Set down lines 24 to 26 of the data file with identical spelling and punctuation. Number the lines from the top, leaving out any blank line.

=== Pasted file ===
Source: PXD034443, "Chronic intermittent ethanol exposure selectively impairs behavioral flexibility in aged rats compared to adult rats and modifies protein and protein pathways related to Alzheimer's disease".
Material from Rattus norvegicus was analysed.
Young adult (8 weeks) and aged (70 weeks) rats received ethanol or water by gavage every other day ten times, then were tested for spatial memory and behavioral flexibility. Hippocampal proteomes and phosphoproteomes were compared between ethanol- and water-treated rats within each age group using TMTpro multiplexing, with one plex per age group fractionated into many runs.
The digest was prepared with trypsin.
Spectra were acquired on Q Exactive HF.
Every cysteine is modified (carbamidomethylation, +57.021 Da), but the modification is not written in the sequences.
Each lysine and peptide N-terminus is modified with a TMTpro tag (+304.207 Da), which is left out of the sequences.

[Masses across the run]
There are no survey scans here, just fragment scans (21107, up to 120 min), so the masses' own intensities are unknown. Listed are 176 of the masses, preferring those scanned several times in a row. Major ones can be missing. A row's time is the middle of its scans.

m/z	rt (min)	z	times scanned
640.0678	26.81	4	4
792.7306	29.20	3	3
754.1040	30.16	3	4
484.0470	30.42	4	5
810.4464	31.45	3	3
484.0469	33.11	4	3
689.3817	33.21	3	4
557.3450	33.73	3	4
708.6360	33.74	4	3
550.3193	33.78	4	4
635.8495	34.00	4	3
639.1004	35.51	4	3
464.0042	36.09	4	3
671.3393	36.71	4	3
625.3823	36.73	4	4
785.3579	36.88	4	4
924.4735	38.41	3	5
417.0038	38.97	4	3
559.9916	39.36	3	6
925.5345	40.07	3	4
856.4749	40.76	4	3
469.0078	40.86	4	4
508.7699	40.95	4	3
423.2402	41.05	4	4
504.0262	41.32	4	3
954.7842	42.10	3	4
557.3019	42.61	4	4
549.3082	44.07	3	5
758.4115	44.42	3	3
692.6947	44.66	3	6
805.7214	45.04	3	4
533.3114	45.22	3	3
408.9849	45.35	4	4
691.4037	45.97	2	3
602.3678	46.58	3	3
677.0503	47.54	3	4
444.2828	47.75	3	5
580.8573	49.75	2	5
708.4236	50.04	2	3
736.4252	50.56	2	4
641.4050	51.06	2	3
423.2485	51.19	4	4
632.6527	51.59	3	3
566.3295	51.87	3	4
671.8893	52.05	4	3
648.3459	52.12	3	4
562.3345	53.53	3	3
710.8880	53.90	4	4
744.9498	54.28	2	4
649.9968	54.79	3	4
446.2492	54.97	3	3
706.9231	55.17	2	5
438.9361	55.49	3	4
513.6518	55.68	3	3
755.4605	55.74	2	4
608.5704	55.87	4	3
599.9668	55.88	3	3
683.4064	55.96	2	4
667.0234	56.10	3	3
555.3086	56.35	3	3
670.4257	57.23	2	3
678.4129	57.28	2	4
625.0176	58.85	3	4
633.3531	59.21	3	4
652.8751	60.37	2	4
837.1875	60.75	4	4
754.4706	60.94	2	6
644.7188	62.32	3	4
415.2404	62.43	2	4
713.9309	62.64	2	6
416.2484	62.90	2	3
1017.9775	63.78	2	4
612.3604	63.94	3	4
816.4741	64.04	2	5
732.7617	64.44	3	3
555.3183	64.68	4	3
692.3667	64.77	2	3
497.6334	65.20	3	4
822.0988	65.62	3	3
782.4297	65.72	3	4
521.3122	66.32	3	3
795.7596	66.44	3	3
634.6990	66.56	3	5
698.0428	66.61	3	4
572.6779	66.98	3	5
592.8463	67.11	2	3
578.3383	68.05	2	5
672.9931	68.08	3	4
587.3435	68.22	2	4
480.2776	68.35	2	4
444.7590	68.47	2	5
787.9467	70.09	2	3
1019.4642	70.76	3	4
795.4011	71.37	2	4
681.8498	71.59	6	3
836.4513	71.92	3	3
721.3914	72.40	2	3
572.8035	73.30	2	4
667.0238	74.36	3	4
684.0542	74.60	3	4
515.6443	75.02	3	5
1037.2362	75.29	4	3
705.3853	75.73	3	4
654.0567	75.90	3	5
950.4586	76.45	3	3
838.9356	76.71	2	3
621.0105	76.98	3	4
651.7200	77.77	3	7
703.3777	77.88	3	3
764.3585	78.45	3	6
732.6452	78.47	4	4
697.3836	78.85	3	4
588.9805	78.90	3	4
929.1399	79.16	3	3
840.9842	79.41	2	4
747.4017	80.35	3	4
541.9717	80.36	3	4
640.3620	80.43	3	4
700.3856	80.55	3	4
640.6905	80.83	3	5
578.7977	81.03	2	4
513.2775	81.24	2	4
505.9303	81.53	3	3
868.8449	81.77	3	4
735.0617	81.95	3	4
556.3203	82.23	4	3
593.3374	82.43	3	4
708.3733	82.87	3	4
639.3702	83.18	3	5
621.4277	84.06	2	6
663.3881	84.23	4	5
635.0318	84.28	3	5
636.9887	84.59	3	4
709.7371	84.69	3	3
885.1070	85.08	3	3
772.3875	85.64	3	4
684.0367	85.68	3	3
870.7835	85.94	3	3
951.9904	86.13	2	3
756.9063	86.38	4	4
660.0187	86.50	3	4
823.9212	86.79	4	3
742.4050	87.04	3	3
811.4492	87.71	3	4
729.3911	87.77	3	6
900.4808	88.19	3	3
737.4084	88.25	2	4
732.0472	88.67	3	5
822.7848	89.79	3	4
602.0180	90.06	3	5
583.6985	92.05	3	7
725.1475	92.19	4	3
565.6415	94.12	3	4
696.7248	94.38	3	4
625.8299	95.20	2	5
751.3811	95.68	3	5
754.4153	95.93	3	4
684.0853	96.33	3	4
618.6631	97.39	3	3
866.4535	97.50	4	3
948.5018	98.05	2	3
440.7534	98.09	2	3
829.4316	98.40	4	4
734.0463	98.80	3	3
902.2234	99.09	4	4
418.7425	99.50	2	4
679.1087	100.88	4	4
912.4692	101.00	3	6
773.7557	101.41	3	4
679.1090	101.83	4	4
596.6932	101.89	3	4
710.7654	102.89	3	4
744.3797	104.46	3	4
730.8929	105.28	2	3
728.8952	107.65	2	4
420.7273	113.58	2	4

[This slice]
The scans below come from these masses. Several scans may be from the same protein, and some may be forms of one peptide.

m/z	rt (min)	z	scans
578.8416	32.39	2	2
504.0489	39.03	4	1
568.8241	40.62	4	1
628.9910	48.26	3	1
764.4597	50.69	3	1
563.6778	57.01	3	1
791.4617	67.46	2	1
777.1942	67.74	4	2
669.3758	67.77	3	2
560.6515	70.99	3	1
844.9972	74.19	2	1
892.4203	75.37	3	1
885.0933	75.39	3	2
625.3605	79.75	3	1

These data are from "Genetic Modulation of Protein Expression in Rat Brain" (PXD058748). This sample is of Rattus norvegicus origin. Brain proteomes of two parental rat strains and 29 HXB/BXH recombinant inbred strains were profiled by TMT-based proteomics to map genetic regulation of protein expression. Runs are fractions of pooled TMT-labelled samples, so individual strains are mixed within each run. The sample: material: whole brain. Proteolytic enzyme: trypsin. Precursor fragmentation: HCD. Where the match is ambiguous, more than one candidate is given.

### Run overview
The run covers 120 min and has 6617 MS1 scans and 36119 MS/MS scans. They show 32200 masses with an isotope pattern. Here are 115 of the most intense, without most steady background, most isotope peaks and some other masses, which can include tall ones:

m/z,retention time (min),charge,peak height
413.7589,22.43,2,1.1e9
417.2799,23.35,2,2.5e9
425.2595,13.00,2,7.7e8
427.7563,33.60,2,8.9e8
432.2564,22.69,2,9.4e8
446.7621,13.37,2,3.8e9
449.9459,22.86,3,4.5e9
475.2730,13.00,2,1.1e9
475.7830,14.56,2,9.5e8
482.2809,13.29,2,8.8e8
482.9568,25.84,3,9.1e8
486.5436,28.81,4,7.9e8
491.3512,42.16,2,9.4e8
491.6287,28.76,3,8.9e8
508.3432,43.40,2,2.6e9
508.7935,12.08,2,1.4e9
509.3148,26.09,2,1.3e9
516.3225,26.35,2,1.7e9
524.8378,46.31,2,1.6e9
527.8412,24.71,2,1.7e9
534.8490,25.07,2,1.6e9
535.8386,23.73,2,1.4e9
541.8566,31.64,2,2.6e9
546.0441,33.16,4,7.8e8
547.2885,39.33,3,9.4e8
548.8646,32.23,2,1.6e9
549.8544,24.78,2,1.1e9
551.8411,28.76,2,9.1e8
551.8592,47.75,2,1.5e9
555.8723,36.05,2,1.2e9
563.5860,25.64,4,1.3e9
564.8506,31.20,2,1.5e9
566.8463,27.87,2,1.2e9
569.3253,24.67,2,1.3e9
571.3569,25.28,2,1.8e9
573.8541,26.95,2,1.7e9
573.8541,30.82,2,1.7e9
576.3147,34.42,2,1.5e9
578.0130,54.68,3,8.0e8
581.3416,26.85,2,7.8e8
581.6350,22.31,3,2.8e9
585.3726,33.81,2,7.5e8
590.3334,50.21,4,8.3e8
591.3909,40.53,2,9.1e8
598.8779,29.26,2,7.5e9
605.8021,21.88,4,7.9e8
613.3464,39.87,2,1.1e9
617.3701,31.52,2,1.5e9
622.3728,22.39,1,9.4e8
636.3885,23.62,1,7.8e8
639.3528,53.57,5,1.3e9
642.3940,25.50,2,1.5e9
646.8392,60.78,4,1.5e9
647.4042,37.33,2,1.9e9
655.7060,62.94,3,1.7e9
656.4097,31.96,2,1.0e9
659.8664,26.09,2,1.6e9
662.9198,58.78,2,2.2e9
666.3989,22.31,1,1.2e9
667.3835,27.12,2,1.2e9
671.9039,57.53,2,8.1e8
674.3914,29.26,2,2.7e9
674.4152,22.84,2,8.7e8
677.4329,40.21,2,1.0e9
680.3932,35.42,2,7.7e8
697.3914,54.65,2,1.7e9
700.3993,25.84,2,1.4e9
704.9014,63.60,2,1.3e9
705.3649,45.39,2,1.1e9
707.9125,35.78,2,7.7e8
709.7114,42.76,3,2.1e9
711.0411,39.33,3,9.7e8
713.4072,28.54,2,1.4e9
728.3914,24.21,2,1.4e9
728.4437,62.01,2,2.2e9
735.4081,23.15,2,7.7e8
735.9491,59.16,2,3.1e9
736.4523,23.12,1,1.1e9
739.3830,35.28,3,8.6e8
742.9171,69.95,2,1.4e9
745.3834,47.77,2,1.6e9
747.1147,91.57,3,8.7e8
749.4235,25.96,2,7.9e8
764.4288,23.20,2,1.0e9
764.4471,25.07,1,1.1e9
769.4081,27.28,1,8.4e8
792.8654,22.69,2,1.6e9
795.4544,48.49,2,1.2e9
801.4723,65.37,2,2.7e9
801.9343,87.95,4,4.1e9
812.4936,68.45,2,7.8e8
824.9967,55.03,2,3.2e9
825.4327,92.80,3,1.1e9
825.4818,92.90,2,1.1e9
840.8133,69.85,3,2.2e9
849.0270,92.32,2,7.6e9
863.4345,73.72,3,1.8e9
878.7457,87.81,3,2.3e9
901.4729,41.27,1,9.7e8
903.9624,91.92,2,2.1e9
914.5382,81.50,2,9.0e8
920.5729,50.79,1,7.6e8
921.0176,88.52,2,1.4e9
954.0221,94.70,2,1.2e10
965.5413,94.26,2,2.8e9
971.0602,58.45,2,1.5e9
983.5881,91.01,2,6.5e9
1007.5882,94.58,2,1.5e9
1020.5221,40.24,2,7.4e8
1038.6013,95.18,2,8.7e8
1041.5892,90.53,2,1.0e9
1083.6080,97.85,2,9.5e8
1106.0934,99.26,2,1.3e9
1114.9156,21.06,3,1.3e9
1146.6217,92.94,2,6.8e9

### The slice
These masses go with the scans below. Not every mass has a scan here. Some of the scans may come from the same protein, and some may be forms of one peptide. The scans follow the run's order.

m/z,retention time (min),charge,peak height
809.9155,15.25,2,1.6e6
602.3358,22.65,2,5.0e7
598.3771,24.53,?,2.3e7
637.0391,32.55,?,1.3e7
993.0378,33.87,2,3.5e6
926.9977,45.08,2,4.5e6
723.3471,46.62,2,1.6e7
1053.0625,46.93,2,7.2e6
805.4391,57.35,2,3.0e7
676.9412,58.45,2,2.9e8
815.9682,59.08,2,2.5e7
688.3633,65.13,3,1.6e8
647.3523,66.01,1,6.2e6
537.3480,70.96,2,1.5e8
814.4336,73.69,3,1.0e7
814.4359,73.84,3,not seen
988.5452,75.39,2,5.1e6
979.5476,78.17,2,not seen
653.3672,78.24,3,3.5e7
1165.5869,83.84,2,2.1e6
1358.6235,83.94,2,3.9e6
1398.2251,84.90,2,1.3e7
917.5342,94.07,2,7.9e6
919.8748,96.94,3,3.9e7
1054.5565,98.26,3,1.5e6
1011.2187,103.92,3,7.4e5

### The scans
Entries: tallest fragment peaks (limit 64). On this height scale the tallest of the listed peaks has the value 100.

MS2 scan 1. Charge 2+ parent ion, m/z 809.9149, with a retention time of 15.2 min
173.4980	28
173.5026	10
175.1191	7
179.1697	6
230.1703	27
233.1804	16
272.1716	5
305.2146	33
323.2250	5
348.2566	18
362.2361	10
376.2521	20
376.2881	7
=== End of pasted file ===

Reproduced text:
671.3393	36.71	4	3
625.3823	36.73	4	4
785.3579	36.88	4	4